A naive act can ruin your career

July 2004 » Columns » PERSPECTIVE
When engineers make "mistakes," they are not always criminal in intent. The story I am about to tell demonstrates how a young engineer can get into serious trouble by not giving due consideration to possible consequences.
Alfred R. Pagan, P.E., L.S.

When engineers make "mistakes," they are not always criminal in intent. The story I am about to tell demonstrates how a young engineer can get into serious trouble by not giving due consideration to the possible consequences of his acts. Acting in the manner described here might ruin a career—even when it is done innocently.

This tale came to my attention many years ago as a result of disciplinary action by the Professional Conduct Committee of the New Jersey Society of Professional Engineers against one of its members. Engineer X (who gave me permission, without using his name, to write about the incident) was found criminally liable as a result of the following series of events, chronicled in a document sent to me by the Professional Conduct Committee.

The allegation was made to the Committee that Engineer X was guilty of misconduct as a professional engineer because he illegally signed his approval to a contractor's partial payment voucher and certified delivery of a small amount of construction materials. The total money involved was less than $300 out of a total construction contract of about $15,000. The engineer did not benefit personally, financial or otherwise, from the incident. Ultimately, the job was completed satisfactorily under Engineer X's supervision without loss to the public. The certification act, although technically illegal and improper, was understood by Engineer X to be consistent with other procedural laxities of the same nature (at that time) in the municipality.

The certification was made in order to expedite timely processing of a partial payment voucher where material delivery was imminent. The engineer fully expected that the materials would have been installed on the job before payment was made, but unforeseen circumstances in the construction schedule delayed the work.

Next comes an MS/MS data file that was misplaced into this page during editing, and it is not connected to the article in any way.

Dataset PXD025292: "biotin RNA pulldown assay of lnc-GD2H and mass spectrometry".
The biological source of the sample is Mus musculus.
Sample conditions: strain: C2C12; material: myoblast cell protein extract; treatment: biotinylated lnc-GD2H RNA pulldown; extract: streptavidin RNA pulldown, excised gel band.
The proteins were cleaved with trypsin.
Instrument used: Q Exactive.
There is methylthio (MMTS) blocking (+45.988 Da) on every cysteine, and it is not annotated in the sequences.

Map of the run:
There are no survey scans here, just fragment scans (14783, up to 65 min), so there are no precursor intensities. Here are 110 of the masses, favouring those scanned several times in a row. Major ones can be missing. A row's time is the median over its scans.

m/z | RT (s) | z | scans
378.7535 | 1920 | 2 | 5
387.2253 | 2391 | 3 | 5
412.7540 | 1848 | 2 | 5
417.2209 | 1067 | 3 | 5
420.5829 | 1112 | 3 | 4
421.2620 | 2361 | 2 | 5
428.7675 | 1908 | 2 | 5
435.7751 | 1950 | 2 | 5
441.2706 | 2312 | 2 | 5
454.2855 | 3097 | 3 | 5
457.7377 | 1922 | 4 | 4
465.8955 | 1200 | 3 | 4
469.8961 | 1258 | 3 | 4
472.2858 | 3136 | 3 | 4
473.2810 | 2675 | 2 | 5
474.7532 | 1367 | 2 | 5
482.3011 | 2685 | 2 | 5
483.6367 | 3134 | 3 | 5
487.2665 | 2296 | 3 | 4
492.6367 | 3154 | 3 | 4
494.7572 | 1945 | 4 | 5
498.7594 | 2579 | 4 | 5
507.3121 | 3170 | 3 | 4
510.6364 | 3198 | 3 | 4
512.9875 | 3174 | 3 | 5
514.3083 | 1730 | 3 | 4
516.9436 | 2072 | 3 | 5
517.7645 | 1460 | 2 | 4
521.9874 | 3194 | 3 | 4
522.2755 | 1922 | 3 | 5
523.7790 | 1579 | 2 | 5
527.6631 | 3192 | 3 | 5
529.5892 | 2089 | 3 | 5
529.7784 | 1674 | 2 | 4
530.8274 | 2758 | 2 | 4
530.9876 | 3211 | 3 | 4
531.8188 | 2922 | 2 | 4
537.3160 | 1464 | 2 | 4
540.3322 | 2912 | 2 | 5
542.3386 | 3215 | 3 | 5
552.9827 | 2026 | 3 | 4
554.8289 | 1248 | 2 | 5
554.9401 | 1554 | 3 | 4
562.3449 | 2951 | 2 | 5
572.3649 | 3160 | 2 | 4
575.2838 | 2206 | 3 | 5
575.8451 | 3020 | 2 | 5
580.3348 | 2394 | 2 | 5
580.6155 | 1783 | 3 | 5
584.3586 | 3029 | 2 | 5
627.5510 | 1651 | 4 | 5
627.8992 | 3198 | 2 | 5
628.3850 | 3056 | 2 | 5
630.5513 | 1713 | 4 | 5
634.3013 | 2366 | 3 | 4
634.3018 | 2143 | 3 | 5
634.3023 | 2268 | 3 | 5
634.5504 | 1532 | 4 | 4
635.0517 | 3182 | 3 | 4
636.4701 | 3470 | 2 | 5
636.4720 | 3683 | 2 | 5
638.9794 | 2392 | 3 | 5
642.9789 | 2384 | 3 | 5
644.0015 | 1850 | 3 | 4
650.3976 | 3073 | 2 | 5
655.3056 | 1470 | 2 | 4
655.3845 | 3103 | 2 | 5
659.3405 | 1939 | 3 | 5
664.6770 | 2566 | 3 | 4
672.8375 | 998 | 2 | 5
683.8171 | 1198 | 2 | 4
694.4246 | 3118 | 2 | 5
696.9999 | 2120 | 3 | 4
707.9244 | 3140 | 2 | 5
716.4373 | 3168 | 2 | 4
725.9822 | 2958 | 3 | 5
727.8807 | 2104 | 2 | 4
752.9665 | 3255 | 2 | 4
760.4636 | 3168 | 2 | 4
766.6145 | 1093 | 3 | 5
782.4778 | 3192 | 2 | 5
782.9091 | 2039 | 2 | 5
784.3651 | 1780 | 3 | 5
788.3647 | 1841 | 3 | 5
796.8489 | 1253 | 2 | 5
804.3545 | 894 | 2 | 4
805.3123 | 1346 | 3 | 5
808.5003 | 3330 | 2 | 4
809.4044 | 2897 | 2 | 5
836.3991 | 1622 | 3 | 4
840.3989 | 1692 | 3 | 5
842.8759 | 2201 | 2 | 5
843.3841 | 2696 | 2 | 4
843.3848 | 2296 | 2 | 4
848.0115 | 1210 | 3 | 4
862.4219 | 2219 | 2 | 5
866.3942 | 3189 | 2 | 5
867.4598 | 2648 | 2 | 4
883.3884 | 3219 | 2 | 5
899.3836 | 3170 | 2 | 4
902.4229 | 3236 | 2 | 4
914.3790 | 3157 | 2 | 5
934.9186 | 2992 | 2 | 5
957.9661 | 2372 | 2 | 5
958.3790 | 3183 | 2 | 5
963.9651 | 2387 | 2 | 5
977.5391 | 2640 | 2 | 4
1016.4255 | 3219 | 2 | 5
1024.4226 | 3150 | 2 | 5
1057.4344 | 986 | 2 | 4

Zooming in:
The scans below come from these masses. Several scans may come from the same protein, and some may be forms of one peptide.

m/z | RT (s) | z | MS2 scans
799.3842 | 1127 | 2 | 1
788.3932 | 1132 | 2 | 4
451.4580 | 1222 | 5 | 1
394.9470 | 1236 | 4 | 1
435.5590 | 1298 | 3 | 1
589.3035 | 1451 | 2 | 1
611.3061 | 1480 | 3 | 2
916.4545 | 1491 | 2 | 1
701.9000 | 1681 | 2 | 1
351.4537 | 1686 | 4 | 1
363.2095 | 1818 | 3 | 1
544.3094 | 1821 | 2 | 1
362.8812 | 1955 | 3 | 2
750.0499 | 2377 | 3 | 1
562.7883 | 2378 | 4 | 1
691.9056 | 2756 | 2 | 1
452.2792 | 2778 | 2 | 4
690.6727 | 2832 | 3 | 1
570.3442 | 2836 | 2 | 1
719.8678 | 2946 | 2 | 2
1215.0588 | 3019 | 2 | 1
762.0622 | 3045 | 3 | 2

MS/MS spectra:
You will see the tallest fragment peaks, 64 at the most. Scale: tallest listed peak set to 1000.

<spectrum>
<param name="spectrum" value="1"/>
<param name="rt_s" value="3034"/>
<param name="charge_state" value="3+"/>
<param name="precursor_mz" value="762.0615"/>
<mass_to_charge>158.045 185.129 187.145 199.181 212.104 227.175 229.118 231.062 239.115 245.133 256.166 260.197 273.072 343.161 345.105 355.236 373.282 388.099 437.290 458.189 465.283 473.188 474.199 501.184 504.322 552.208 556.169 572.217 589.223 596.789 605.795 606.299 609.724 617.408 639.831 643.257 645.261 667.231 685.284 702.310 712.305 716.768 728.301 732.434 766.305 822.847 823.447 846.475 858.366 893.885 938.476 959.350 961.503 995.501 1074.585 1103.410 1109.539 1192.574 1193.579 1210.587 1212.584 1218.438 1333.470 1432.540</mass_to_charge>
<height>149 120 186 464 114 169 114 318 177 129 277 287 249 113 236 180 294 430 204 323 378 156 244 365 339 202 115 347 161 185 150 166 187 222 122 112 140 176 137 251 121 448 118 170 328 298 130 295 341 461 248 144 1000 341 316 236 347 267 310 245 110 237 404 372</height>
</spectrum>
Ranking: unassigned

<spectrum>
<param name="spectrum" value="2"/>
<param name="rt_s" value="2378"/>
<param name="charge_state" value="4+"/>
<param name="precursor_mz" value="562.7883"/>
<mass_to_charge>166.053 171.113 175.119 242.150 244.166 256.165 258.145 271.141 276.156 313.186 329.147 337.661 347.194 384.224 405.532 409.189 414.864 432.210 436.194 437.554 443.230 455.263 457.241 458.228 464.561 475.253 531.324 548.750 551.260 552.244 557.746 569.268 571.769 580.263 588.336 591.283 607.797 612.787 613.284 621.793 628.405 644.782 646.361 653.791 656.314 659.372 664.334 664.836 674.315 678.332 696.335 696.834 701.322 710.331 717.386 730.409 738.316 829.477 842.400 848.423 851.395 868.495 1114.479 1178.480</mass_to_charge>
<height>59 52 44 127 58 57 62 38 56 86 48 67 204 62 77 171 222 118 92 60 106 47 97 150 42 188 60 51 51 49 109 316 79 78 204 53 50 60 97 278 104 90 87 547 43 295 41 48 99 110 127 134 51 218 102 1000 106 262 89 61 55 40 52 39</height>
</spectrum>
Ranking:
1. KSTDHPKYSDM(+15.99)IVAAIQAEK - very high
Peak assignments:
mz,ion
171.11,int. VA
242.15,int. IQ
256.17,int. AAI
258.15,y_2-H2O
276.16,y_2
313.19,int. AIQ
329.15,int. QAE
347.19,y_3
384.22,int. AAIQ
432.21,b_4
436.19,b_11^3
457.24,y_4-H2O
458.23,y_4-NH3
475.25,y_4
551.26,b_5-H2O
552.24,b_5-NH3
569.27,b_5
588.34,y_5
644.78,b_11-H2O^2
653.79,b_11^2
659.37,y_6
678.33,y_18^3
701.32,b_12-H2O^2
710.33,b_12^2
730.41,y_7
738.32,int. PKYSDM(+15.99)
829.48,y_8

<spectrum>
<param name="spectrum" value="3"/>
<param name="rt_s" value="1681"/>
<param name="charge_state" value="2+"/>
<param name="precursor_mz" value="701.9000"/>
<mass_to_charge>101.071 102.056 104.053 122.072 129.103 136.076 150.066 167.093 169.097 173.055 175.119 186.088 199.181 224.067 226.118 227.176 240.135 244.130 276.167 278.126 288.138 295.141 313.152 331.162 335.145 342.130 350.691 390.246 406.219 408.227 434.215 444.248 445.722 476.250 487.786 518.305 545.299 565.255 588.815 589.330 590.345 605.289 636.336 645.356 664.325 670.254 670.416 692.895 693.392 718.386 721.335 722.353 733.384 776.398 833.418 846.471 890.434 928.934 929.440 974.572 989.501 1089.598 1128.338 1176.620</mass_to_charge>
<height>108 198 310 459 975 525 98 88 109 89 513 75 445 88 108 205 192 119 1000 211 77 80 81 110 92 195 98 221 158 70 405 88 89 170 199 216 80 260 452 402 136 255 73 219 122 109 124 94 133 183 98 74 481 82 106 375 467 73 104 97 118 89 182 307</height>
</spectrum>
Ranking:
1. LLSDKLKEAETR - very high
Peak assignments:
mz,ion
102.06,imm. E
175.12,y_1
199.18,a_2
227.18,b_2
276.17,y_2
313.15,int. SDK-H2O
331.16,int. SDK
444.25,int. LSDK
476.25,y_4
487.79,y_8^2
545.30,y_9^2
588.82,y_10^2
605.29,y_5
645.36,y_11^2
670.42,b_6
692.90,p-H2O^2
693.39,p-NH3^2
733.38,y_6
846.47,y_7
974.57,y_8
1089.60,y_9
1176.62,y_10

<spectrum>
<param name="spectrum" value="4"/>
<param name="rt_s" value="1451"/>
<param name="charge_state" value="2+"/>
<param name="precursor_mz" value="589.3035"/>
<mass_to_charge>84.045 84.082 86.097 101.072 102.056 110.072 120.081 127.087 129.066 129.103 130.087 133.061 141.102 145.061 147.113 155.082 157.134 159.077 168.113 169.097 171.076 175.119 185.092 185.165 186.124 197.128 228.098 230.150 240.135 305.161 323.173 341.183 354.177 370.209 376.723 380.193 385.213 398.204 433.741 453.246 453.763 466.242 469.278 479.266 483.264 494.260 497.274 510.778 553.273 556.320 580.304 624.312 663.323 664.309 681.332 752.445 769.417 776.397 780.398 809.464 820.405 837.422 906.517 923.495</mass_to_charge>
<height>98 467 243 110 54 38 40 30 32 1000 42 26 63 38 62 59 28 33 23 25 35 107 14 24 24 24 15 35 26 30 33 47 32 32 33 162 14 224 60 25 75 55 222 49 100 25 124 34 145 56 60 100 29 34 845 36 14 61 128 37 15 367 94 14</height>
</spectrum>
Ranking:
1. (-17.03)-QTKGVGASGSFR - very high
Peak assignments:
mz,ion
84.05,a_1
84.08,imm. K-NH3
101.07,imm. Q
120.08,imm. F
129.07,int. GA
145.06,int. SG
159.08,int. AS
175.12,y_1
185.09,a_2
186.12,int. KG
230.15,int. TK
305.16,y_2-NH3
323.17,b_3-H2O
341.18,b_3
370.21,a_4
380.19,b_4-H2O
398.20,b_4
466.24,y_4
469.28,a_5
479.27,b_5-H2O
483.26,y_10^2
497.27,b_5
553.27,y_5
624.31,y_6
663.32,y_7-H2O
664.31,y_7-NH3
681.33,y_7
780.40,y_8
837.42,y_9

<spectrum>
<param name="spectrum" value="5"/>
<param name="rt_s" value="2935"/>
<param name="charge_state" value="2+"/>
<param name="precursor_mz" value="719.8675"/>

The engineer was convicted by a New Jersey court of misconduct in office, sentenced to one year in the state workhouse (suspended), and fined $1,000. Subsequently, the engineer was found guilty of misconduct as a Professional Engineer by the State Board of Professional Engineers and Land Surveyors for the same offense. He was fined an additional $2,500 by the State Board and his license was suspended for one year. The Board, however, rescinded the suspension of his license.

Note that this crime occurred more than 35 years ago. The total $3,500 in fines (after inflation) would certainly exceed $10,000 today.

The engineer also had to face the Professional Conduct Committee of the New Jersey Society of Professional Engineers. That Committee unanimously recommended that the society publicly censure Engineer X for this misconduct but that it take no additional action. The reasons for this relatively low level of punishment were described as follows:
(a) The nature of the offense was minimal, without intent to commit a crime or perform an illegal act. The engineer's act might almost be characterized as being the result of his naivete and lack of experience. (I think this is the most important point in the entire affair. The engineer probably was unaware of the gravity of what he was doing. The engineer probably was in his 20s at the time, and this probably was his first appointment as a municipal engineer.)
(b) No personal gain resulted, or was intended.
(c) The engineer already had been exposed to intense suffering and public censure, as well as the punishments meted out by the courts and by the state licensing board.
(d) He also had suffered considerable monetary loss in the fines paid, and the high cost of his legal defense for his isolated act.
(e) Justice would best be served and the engineer's rehabilitation adequately concluded by an act of censure [by the state society] and that the best interests of his future engineering contribution to society and personal professional attainment would thereby be justly served.

At the time of the incident I did not know the engineer personally. Subsequently, I came to know him quite well. If he needed rehabilitation, it was to overcome a guileless, rather than a venal nature. In my opinion, he had, and still has, a trusting, open, and aboveboard personality. He was a victim of his own youth and, perhaps, of being thrust too early in his career into an action for which he was not prepared.

The intervening years have proven to me that sometimes rehabilitation works. This column has less to do with Engineer X and more to do with warning young, naïve, or bright-eyed and bushy-tailed engineers to think twice before taking a road that might prove disastrous to an otherwise promising career.

Lastly, I truly believe the punishments meted out were commensurate with the "crime." Often, when a criminal is convicted we hear him say, "I made a mistake." Most of the time it isn't a mistake, it is a reprehensible act. In this particular case, I am confident that Engineer X's action was truly a mistake, for which he was justly punished. It was a mistake that he later surmounted by a long and satisfying career that ultimately resulted in a general benefit to society. 

Alfred R. Pagan, P.E., L.S., is a consulting engineer in Hackensack, N.J. He can be reached at 1-201-441-9719. E-mail: pagan@cenews.com.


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